Essential elements are required by plants for normal growth and reproduction

More than 60 elements have been found in plant tissues. These elements range from those as common as carbon and hydrogen to those as exotic as platinum, uranium, and gold. Are all of these elements essential for growth? If so, what functions do they perform? Answering these questions has proven to be a formidable task. We must first define what we mean by "essential." An element is essential if (1) it is required for normal growth and reproduction, (2) no other element can replace it and correct the deficiency, and (3) it has a direct or indirect action in plant metabolism; that is, in the normal plant functioning. Thus, the mere presence of an element in a plant does not necessarily mean it is essential.

Armed with this definition, botanists began studying the 92 naturally occurring elements to determine how each might influence plant growth. Their approach was simple: an element would be deemed essential only if a plant could not grow and reproduce without it (fig. 7.27). Many of the early experiments to determine essential elements involved hydroponics, a technique for growing plants without soil in a solution of water and specific chemicals (fig. 7.28). By the middle of the 1800s, these experiments had shown that plants require at least nine elements: carbon, hydrogen, oxygen, phosphorus, potassium, nitrogen, sulfur, calcium, and magnesium. Because these elements are required in relatively large amounts (i.e., usually more than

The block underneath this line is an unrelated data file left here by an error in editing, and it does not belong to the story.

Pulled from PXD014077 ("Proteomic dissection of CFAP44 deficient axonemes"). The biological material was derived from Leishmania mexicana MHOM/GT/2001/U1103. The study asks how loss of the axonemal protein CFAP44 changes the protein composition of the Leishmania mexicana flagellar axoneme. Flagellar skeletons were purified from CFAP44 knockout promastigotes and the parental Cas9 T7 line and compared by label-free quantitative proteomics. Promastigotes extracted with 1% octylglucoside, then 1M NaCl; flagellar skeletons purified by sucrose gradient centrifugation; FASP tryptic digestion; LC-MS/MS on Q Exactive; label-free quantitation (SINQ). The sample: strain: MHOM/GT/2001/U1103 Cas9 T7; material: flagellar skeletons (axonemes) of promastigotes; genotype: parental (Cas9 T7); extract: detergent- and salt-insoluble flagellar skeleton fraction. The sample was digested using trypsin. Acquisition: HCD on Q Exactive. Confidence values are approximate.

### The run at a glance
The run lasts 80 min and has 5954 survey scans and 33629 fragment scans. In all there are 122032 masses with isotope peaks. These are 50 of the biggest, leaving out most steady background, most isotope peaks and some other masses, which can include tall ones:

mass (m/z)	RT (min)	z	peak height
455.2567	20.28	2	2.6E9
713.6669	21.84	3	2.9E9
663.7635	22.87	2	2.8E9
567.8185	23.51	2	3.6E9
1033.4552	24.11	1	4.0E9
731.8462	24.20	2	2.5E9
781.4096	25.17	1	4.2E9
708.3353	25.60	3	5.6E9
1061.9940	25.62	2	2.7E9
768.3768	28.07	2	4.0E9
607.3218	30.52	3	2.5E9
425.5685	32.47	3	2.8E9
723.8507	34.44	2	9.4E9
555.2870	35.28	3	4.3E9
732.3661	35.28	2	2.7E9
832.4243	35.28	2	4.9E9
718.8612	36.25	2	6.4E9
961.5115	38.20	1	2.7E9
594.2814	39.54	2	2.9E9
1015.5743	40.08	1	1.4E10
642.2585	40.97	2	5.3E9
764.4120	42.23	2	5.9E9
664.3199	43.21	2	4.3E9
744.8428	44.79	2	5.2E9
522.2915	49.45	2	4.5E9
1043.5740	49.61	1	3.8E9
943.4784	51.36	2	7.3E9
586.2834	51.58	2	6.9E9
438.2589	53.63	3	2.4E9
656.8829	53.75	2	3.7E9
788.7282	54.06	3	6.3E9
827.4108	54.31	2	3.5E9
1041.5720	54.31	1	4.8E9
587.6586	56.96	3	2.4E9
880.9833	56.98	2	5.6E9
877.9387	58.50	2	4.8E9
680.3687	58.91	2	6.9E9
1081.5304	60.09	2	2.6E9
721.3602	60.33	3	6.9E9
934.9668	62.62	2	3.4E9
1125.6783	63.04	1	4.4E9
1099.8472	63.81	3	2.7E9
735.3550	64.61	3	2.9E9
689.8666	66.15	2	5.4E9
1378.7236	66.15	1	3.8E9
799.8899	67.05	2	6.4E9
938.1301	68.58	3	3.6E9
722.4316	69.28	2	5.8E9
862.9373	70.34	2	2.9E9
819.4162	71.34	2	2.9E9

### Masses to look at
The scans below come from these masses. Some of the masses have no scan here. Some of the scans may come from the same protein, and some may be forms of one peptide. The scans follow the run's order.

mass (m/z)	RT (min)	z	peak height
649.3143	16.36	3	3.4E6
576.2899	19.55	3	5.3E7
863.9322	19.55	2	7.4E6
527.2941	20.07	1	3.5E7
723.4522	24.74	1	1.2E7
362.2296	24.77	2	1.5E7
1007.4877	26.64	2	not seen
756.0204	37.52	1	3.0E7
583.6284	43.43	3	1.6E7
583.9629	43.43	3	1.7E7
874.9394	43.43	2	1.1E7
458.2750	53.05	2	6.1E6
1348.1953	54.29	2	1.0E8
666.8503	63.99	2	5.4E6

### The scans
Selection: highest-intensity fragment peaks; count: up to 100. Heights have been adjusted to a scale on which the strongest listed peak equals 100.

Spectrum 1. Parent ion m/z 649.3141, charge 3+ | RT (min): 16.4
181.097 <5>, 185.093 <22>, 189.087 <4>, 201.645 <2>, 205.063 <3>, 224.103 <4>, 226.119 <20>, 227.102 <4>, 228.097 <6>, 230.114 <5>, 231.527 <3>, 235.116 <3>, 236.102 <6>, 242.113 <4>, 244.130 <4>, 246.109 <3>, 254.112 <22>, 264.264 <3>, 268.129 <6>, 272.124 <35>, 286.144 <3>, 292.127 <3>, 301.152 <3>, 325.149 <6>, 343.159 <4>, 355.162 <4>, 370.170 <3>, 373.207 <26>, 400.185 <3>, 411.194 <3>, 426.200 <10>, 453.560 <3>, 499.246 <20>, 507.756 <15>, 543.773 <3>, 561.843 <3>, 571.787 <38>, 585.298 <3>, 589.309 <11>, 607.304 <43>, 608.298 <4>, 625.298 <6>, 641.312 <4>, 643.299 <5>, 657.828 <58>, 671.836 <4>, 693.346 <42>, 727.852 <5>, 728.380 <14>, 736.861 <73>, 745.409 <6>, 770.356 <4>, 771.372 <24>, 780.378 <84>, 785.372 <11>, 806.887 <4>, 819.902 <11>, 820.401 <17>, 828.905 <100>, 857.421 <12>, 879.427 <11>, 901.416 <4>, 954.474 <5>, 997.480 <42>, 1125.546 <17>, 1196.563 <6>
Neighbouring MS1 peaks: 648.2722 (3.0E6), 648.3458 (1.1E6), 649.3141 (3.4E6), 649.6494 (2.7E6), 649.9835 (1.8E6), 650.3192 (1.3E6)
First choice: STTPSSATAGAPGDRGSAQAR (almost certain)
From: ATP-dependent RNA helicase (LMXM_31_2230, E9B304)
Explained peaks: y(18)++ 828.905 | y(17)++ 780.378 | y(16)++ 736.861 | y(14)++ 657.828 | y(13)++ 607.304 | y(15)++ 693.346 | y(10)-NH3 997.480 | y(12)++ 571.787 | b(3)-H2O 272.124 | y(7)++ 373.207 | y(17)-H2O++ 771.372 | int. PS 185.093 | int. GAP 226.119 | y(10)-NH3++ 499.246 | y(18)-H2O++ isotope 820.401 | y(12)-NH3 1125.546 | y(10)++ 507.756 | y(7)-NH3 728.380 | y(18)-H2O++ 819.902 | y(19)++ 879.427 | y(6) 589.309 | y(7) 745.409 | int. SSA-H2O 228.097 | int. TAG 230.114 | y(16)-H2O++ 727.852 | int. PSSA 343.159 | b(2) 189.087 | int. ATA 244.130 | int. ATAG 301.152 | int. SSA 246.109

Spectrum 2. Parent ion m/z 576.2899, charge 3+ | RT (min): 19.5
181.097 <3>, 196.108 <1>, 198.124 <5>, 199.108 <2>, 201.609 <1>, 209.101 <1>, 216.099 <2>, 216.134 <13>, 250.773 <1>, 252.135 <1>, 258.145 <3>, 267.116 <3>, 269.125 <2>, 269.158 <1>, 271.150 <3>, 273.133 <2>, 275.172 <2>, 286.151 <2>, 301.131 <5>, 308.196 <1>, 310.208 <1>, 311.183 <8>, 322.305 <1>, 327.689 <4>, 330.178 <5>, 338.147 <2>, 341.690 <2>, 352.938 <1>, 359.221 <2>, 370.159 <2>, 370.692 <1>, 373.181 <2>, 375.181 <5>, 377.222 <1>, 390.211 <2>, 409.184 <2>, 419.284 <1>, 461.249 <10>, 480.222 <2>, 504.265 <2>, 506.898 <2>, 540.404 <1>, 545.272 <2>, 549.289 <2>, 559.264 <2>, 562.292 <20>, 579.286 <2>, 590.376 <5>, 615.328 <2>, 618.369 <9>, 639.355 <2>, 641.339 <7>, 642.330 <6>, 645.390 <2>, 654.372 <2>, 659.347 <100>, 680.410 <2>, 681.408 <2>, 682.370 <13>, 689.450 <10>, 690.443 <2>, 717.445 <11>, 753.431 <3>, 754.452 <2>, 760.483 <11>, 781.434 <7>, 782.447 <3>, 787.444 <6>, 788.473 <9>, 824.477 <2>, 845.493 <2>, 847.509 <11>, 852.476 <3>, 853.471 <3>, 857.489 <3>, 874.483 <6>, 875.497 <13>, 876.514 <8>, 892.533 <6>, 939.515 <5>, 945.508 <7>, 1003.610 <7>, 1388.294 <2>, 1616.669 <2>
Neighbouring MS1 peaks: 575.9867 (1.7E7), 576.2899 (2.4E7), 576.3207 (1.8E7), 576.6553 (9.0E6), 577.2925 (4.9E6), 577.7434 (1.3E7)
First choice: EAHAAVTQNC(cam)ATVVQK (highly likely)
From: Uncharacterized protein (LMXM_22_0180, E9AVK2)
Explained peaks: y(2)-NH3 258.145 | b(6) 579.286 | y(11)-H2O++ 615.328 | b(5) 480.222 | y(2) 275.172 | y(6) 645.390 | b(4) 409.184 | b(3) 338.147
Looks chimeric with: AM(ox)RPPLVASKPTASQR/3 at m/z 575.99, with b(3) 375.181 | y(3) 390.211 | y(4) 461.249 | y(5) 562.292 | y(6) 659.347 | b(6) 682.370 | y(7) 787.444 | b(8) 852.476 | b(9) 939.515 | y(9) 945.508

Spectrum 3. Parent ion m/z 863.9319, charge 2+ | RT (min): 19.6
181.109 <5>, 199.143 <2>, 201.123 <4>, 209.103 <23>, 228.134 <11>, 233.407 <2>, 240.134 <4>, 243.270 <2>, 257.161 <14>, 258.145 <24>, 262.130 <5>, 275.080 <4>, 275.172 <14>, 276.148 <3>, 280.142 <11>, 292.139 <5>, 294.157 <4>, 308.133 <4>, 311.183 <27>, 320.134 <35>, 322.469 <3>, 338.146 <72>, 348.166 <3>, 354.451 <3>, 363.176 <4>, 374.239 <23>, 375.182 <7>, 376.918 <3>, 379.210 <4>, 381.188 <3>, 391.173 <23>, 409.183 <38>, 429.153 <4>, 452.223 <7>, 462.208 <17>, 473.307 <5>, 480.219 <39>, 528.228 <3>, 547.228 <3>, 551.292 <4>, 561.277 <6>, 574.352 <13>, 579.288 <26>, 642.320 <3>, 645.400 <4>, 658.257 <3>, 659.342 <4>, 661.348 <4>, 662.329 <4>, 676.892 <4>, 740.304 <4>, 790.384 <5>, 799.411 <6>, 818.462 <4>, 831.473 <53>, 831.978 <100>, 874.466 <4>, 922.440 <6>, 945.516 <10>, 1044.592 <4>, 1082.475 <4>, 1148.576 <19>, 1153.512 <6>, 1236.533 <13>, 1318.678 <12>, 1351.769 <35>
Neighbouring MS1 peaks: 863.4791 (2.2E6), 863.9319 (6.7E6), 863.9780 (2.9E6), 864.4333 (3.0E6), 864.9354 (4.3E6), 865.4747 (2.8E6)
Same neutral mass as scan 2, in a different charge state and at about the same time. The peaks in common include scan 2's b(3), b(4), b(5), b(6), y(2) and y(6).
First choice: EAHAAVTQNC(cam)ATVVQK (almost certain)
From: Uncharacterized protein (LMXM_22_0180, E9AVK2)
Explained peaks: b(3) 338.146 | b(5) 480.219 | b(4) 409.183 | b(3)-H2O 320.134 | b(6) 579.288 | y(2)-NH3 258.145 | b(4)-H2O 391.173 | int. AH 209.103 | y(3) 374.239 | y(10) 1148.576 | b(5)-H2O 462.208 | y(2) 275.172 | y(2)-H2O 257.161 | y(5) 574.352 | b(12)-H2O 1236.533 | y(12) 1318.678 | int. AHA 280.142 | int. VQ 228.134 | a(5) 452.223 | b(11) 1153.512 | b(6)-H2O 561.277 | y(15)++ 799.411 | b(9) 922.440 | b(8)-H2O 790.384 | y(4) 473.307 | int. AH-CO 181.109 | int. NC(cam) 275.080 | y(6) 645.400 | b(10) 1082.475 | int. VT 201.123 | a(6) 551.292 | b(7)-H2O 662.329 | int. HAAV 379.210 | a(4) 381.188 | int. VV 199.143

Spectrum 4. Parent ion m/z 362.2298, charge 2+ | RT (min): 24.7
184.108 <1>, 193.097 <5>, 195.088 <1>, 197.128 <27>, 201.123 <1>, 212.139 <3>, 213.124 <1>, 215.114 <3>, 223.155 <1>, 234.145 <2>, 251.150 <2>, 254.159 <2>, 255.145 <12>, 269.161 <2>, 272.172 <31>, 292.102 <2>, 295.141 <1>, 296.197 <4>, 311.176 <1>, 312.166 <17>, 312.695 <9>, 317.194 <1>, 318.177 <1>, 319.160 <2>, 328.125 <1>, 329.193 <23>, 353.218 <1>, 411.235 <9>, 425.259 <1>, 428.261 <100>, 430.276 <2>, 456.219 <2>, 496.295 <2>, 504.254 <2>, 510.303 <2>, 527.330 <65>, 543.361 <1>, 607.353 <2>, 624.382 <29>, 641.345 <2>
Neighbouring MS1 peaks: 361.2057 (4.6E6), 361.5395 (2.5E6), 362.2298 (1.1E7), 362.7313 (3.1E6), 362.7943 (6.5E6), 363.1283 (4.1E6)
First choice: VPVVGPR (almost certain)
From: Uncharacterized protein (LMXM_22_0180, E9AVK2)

Mineral Nutrition Plants Experiment

FIGURE 7.27

Discovering essential plant nutrients. Plant physiologists transplant a seedling to a solution lacking only one of the ingredients thought to be essential for growth, substance "A" in this example. If the plant grows and reproduces normally after being transplanted, the missing ingredient is assumed to be nonessential.

FIGURE 7.27

Discovering essential plant nutrients. Plant physiologists transplant a seedling to a solution lacking only one of the ingredients thought to be essential for growth, substance "A" in this example. If the plant grows and reproduces normally after being transplanted, the missing ingredient is assumed to be nonessential.

Hydroponic Farming

FIGURE 7.28

Hydroponic farming. In this apparatus, a solution of nutrients flows over the roots of lettuce growing in water.

FIGURE 7.28

Hydroponic farming. In this apparatus, a solution of nutrients flows over the roots of lettuce growing in water.

0.5% of the dry weight of the plant), they became known as macronutrients (fig. 7.29).

Subsequent studies of the mineral nutrients encountered several problems, including contamination. For example, "pure" water and chemicals used to prepare nutrient solutions often contained enough mineral impurities to

^Mjcronutrients" OJ^

"Macronutrients" 3.5%

Other

Carbon, hydrogen, and oxygen

"Macronutrients" "Micronutrients"

Nitrogen Iron

Potassium Chlorine

Calcium Manganese

Phosphorus Boron

Magnesium Zinc